Hannon Armstrong won the IJGlobal ESG Award in the Environmental category for the role it plays as the first US public company solely dedicated to investments in climate solutions.
As Hannon Armstrong states in its submission: “Our core purpose is to make climate positive investments with superior risk-adjusted returns.”
And the ESG judges were keen to reward the role it has played, pointing out that it was “good to see a US firm leading the way with investments and fund raisings” and another adding that “Hannon Armstrong has been a pioneer in the US market in financing climate solutions”.
During the judging session, one judge said: “As a US public company, Hannon Armstrong is setting a high bar on its delivery on climate solutions. They have achieved notable ‘firsts’ in a number of areas and are driving improved transparency across the market and commitment to reporting.”
Judges were keen to support its progress pointing to “key features that are unique” and “dedication to climate solutions” as well as “lots of innovation noted – Carbon Count, for example – and green bonds, combined with its entire strategy and rationale for existence being ESG investments”.
Hannon Armstrong invests in climate solutions developed by leading companies in energy efficiency, renewable energy, and other sustainable infrastructure markets.
The company's goal is to generate attractive returns from a diversified portfolio of projects with long-term, predictable cash flows from proven technologies that reduce carbon emissions or increase resilience to climate change.
Due to travel restrictions, Hannon Armstrong was not represented in the room.
The "social" element of ESG
Atlas Renewable Energy was singled out for honours in the IJGlobal ESG Awards in the social category for the amazing impact it has been making across its projects in Latin America.
The judges were blown away by the Atlas submission with one saying it was “one of few entries to demonstrate true commitment to diversity” and another describing it as a “really good demonstration of effectively closing the gender gap” lauding it as a “great role model”.
On judge said: “Atlas is the most advanced in addressing gender issues, which also incorporates ethnic / race angles, while combining those with supporting clean energy with significant impact in emerging markets like Mexico and Brazil.”
Another added: “Atlas’s efforts to improve gender imbalance, and to promote an Afro-descendant workforce, go far further than the diversity initiatives typically touted.”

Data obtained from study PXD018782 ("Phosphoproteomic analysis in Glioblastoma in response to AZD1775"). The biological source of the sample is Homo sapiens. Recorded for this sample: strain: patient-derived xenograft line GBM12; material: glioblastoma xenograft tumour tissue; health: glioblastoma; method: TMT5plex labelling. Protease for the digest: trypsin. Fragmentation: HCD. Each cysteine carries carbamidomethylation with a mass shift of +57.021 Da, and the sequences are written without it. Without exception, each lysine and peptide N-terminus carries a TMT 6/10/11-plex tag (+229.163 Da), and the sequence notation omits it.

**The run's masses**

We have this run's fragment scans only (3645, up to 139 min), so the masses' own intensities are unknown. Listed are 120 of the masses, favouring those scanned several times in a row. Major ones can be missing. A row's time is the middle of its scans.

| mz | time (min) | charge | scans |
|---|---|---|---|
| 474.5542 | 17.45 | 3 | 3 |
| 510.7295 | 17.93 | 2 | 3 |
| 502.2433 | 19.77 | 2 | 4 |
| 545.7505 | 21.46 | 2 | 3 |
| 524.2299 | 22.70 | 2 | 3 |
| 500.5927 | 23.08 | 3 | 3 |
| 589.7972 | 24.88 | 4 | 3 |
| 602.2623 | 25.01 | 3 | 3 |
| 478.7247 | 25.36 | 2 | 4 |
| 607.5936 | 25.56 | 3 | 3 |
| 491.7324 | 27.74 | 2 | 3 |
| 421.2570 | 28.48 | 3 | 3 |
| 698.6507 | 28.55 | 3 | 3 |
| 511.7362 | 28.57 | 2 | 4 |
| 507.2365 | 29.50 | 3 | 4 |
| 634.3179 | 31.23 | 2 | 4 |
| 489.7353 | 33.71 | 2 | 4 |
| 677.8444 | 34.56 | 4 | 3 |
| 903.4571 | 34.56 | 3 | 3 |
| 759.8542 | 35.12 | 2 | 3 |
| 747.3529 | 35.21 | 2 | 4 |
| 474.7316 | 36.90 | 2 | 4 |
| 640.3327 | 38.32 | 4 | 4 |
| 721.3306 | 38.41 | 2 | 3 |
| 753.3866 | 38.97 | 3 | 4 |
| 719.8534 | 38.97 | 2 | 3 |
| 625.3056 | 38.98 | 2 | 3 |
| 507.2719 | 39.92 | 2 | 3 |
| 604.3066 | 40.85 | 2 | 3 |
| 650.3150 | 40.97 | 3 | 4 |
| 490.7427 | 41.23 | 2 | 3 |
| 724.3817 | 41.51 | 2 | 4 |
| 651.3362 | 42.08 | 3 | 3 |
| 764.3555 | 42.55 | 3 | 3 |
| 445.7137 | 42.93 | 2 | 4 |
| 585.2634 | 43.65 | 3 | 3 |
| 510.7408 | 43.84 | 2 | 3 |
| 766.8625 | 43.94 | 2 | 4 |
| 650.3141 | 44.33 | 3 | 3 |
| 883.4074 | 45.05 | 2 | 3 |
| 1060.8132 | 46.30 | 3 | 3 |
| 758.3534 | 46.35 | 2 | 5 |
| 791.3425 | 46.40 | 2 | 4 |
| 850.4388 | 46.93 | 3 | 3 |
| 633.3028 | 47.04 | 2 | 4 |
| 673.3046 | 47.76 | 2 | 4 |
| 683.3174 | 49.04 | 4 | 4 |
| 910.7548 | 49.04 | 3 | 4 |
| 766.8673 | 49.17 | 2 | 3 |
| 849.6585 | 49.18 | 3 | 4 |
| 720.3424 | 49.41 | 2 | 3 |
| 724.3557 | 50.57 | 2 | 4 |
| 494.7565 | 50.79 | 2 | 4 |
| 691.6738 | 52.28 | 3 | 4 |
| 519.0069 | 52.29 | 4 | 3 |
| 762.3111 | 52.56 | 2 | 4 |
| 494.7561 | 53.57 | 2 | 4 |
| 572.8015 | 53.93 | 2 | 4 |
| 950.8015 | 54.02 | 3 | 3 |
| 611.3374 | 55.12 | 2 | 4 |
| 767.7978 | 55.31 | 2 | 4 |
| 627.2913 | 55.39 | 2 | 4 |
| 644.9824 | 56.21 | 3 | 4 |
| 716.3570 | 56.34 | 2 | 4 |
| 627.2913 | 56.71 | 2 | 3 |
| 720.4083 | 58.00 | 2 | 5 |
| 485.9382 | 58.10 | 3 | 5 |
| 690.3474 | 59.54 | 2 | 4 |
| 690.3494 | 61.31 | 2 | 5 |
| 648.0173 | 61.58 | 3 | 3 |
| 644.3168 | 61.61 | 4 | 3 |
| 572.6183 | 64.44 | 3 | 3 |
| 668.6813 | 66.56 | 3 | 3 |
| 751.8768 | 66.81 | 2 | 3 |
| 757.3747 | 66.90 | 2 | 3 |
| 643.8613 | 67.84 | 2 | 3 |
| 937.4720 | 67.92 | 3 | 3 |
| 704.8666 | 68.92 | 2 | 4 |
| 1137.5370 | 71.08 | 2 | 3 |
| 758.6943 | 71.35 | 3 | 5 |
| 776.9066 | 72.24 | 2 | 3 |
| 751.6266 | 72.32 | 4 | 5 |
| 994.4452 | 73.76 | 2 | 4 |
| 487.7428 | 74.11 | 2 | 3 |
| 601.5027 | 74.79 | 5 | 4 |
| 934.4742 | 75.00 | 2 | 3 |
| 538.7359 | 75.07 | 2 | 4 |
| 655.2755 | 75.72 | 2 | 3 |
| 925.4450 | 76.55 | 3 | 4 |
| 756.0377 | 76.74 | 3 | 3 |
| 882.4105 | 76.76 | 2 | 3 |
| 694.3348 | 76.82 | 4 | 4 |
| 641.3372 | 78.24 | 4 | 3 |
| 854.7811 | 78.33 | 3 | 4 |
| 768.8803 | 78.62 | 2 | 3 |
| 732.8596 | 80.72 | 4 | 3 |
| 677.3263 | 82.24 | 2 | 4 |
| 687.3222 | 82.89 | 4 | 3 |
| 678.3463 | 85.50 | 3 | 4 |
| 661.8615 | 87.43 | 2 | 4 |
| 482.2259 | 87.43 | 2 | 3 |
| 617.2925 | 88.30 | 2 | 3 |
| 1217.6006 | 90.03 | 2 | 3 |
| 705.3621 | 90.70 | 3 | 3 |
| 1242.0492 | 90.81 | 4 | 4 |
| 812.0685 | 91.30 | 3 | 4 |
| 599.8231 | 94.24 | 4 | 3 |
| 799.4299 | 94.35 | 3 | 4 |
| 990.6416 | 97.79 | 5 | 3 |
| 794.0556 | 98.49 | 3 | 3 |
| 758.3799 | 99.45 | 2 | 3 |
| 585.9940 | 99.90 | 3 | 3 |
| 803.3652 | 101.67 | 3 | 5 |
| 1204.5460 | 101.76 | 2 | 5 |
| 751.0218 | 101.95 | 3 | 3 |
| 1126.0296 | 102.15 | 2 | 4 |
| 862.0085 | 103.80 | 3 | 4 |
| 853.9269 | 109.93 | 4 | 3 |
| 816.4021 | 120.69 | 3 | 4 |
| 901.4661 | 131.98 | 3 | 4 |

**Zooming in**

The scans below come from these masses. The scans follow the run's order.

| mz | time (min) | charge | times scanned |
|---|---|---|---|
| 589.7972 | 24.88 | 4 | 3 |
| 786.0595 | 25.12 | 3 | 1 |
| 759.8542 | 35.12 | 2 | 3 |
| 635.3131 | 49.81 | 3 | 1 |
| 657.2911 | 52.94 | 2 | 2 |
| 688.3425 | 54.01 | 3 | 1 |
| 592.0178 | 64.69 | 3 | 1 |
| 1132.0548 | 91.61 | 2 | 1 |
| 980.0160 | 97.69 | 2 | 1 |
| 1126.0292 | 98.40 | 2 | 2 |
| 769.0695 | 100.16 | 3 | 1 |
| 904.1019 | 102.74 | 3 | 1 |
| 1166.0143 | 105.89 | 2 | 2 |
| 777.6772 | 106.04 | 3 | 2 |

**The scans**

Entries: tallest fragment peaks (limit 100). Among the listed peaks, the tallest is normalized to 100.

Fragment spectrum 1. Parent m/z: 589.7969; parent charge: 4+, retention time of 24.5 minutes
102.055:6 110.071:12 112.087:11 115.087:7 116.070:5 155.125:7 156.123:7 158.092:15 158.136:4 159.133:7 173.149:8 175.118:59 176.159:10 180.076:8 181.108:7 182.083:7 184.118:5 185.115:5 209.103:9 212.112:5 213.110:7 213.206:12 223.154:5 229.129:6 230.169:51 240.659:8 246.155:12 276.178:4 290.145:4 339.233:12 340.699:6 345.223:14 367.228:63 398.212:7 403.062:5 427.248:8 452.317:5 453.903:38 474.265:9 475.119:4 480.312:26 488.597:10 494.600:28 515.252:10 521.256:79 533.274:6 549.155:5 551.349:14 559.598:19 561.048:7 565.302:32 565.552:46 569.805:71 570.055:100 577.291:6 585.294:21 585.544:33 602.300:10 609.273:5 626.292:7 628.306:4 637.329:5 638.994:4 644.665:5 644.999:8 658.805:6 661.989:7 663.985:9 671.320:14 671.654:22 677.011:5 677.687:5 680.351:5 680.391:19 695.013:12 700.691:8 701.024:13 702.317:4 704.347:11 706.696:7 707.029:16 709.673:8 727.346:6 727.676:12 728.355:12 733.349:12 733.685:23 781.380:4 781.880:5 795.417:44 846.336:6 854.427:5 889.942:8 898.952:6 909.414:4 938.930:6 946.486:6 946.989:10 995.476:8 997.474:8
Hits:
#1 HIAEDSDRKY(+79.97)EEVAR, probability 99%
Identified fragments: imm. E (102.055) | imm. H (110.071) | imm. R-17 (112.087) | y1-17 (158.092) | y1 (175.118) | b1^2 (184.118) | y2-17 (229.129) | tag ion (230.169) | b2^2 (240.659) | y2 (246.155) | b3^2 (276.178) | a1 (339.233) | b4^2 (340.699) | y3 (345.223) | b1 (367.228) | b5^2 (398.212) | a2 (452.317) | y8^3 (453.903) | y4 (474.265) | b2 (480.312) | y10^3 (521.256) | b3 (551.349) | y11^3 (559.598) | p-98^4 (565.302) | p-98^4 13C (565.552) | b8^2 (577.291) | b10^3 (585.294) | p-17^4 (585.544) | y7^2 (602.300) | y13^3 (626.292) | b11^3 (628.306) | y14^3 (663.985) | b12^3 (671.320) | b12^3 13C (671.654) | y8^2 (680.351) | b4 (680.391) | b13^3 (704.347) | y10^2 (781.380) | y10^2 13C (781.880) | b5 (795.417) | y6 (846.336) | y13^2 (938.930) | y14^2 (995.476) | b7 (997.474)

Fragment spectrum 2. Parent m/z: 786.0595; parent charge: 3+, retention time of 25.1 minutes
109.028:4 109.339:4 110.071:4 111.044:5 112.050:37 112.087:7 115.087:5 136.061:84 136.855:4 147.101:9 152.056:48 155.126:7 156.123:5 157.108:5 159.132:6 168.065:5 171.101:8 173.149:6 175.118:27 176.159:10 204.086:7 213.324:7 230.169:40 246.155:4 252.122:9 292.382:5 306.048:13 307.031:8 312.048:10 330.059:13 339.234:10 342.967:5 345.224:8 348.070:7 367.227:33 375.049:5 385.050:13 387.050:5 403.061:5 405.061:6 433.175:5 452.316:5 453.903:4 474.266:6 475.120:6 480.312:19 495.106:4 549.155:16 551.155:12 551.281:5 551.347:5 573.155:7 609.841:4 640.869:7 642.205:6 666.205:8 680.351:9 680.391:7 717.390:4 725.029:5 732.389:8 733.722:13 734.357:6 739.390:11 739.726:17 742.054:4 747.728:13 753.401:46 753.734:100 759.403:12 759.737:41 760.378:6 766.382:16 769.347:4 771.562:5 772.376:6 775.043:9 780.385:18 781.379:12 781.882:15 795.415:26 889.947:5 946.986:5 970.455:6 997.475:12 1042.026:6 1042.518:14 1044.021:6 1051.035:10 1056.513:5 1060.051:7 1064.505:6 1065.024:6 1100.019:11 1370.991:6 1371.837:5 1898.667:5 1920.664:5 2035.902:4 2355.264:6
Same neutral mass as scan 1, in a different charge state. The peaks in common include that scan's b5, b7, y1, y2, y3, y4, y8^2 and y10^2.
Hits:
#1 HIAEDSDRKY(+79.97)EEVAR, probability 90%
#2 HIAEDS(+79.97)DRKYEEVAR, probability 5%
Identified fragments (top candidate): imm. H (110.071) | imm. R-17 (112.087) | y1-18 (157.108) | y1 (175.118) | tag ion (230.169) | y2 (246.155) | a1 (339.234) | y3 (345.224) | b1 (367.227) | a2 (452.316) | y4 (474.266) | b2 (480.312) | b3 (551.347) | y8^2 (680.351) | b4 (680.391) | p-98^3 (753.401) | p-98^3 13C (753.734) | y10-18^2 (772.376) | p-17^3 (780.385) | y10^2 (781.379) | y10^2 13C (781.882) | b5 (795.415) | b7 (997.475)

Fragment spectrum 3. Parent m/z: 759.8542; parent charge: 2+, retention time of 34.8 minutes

This was joined by: “Atlas Renewable Energy has been absolutely committed to ensuring gender balance within the company and the communities it serves.”
Atlas has long been deemed a champion for the improving the gender balance in the energy space… which needs a lot of work. Research conducted in 2019 by the International Renewable Energy Agency (IRENA) revealed that women only represented 32% of full-time employees in the industry.
“At Atlas we have made it a priority to seriously tackle the gender gap within our industry,” the company stated in its submission – and it’s putting its money where its mouth is.
“As of July 2021, 40% of the company's employees at the corporate level are women, an increase from just 11% when the company was founded in 2017. Reasons for this success include innovative recruiting practices to avoid biases, a strong commitment to an inclusive culture, and designing employee benefits that go above and beyond local regulations to ensure that family responsibilities do not represent a structural barrier to employees.”
Given its location, Atlas was understandably not represented in the room.
The "social" element – highly commended
The judges were so swayed by the submissions in the social category that – aside from giving the primary award to Atlas Renewables – they were keen to recognise the second-placed entrant.
Quinbrook Infrastructure Partners was recognised with a highly commended status for the stand against modern slavery among other attributes.
The judges – who were given the final say on all categories and allocation of awards – insisted that Quinbrook be singled out as “highly commended” for its submission having impressed them on the role it has played on this highly-emotive human rights issue.
During the virtual judging session, the panel celebrated Quinbrook’s “comprehensive areas of action / expertise, with special compliments to the work performed in human rights”.